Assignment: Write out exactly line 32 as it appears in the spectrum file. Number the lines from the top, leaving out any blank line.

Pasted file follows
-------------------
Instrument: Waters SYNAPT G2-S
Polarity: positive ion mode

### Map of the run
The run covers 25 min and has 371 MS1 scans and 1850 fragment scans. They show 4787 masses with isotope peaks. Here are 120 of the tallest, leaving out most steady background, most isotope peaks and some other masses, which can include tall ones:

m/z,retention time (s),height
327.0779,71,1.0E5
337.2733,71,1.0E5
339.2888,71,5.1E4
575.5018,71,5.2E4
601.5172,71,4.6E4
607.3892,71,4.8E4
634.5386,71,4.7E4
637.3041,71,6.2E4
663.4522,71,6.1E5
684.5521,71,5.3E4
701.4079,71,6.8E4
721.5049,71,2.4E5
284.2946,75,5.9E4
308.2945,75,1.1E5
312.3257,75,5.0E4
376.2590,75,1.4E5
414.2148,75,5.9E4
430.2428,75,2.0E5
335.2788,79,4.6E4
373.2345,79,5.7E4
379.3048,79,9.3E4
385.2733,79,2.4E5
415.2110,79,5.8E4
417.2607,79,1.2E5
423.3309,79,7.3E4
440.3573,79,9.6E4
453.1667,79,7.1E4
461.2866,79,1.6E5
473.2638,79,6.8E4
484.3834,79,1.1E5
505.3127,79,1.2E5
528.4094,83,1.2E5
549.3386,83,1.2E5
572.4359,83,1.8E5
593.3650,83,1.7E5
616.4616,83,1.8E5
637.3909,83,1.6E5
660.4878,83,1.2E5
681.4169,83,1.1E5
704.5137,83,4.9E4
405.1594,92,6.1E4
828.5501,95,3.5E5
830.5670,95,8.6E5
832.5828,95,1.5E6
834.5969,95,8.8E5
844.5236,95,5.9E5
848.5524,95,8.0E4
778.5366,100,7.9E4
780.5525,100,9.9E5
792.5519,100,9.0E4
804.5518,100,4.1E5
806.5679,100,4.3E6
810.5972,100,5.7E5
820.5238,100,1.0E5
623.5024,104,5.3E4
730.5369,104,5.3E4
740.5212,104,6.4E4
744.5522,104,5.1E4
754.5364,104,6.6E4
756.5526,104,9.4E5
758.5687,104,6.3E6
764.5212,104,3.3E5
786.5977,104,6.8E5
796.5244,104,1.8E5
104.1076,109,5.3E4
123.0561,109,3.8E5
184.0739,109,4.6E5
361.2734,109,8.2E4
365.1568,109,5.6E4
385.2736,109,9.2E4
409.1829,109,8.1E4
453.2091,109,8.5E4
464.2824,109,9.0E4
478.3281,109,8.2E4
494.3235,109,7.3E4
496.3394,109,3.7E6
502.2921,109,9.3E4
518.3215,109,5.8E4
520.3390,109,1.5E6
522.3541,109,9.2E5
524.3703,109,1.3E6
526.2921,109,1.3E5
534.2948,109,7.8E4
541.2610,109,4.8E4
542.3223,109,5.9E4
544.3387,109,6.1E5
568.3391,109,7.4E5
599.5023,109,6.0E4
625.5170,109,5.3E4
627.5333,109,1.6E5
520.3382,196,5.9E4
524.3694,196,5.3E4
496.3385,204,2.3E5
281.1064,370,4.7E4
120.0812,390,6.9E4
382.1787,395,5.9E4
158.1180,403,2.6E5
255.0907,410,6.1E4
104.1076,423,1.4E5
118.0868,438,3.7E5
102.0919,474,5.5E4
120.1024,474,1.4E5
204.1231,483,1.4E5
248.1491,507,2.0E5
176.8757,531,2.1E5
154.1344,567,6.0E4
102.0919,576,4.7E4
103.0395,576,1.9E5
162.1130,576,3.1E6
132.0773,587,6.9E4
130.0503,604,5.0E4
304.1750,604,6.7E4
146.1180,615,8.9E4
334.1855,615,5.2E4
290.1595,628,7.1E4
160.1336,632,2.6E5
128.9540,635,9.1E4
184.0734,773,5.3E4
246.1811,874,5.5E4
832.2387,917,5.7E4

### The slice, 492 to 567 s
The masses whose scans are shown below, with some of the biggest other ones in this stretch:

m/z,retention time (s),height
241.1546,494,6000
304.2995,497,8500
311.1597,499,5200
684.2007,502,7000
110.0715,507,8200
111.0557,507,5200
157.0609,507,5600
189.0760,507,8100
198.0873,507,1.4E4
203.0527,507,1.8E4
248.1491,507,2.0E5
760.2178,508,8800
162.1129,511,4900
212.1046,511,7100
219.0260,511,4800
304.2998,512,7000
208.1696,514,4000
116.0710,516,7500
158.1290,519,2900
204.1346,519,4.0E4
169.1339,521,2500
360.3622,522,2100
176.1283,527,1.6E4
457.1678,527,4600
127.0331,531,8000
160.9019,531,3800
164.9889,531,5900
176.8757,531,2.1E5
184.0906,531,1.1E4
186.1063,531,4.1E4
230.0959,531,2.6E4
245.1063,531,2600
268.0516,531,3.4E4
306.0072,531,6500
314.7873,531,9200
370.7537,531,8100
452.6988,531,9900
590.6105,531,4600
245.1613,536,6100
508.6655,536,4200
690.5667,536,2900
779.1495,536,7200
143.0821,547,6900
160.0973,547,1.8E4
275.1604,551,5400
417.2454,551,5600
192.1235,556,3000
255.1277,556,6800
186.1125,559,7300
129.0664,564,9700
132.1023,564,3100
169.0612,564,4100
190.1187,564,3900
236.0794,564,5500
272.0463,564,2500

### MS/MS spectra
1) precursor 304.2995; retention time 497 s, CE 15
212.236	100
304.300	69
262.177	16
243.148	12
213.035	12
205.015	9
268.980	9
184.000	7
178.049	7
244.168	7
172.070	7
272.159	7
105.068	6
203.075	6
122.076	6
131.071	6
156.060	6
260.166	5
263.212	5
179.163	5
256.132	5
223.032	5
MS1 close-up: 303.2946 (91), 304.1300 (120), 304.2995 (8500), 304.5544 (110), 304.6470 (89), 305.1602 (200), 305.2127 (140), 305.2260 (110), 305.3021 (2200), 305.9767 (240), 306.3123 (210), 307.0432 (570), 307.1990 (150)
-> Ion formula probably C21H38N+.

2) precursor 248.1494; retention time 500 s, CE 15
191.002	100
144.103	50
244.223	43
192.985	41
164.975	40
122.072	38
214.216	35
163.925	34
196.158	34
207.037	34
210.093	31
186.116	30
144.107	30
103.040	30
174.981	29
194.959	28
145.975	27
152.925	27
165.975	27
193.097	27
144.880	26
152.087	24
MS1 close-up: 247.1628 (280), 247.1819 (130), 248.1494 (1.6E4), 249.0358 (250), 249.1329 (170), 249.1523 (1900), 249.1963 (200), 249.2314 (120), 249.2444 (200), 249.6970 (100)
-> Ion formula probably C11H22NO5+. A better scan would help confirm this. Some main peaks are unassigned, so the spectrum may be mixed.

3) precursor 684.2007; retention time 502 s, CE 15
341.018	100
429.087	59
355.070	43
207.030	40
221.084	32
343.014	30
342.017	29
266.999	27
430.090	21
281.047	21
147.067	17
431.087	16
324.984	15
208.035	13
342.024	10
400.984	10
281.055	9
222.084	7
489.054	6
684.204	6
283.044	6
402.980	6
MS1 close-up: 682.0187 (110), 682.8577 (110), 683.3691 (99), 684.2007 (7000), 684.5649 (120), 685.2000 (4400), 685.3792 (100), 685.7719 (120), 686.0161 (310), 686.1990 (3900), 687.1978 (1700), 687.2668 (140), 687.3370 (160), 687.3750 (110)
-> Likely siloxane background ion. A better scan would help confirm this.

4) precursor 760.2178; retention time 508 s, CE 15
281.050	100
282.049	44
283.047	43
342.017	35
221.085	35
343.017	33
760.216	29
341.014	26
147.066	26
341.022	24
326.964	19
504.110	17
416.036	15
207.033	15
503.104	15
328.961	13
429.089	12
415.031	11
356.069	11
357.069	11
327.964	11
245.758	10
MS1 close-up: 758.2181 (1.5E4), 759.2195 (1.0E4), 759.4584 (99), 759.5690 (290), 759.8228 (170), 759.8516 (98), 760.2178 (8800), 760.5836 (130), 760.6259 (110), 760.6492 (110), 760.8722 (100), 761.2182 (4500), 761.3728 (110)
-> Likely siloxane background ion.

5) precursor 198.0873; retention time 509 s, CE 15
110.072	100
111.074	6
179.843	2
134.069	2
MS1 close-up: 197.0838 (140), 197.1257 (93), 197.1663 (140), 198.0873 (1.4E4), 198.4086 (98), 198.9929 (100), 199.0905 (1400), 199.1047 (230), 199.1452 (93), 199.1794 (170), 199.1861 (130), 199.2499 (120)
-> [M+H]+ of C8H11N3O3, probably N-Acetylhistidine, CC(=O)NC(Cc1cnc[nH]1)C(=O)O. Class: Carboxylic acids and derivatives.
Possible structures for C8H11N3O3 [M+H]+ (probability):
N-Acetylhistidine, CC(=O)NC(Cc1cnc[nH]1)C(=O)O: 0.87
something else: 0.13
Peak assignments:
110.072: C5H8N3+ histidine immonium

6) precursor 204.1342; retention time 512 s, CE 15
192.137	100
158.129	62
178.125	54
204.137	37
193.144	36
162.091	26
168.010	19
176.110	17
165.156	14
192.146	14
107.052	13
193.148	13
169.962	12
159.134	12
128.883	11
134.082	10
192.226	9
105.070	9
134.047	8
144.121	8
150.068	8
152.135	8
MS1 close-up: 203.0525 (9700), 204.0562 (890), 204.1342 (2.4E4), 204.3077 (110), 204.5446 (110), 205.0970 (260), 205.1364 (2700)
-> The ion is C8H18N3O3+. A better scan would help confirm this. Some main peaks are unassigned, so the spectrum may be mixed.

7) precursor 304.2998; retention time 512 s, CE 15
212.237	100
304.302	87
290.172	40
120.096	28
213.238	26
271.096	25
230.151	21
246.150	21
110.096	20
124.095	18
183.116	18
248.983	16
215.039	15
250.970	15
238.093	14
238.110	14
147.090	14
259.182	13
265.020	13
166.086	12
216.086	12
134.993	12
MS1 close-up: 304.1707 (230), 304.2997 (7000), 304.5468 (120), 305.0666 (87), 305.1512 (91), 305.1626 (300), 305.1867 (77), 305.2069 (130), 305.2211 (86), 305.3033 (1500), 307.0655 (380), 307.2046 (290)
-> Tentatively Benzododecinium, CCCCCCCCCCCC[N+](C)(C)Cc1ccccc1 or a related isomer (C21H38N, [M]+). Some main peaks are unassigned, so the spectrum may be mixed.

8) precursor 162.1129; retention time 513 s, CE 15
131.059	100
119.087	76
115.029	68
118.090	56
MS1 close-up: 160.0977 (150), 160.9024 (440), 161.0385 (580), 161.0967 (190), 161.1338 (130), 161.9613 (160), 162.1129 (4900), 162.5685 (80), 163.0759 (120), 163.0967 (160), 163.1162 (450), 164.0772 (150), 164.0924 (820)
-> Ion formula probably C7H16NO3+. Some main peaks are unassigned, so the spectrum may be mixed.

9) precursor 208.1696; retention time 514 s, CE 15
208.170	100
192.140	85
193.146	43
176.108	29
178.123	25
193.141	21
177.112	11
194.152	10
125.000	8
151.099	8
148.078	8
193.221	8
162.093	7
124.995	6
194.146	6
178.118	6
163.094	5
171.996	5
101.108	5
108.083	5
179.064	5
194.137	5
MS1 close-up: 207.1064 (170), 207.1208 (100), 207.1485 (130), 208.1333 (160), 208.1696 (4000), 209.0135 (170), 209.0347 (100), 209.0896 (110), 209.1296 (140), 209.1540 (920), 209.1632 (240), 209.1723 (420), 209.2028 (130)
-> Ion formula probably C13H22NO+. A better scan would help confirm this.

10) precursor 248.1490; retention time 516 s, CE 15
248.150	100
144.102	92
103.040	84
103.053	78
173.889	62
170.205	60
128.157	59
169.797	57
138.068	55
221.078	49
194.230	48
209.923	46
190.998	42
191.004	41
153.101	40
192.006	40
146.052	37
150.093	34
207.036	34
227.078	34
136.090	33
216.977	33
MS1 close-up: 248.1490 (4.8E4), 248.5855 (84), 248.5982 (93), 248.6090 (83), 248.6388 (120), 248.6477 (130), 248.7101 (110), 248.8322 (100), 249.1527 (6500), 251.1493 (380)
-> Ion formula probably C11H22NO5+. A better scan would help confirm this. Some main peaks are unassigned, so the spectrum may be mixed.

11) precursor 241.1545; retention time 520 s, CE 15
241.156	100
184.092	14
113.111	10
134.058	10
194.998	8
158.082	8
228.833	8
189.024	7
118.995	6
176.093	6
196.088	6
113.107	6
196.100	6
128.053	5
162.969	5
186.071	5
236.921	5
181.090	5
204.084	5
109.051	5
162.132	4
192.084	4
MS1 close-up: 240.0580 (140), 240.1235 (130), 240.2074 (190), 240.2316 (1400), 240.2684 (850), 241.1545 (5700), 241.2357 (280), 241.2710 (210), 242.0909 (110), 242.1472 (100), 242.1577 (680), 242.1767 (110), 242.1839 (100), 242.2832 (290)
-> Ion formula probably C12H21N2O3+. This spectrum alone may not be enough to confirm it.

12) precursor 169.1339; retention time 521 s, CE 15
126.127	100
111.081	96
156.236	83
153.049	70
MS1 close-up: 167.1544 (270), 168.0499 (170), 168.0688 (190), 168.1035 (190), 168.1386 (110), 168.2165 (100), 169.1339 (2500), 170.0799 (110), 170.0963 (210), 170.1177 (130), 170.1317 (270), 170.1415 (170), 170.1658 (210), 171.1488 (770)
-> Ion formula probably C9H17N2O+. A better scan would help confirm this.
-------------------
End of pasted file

453.1667,79,7.1E4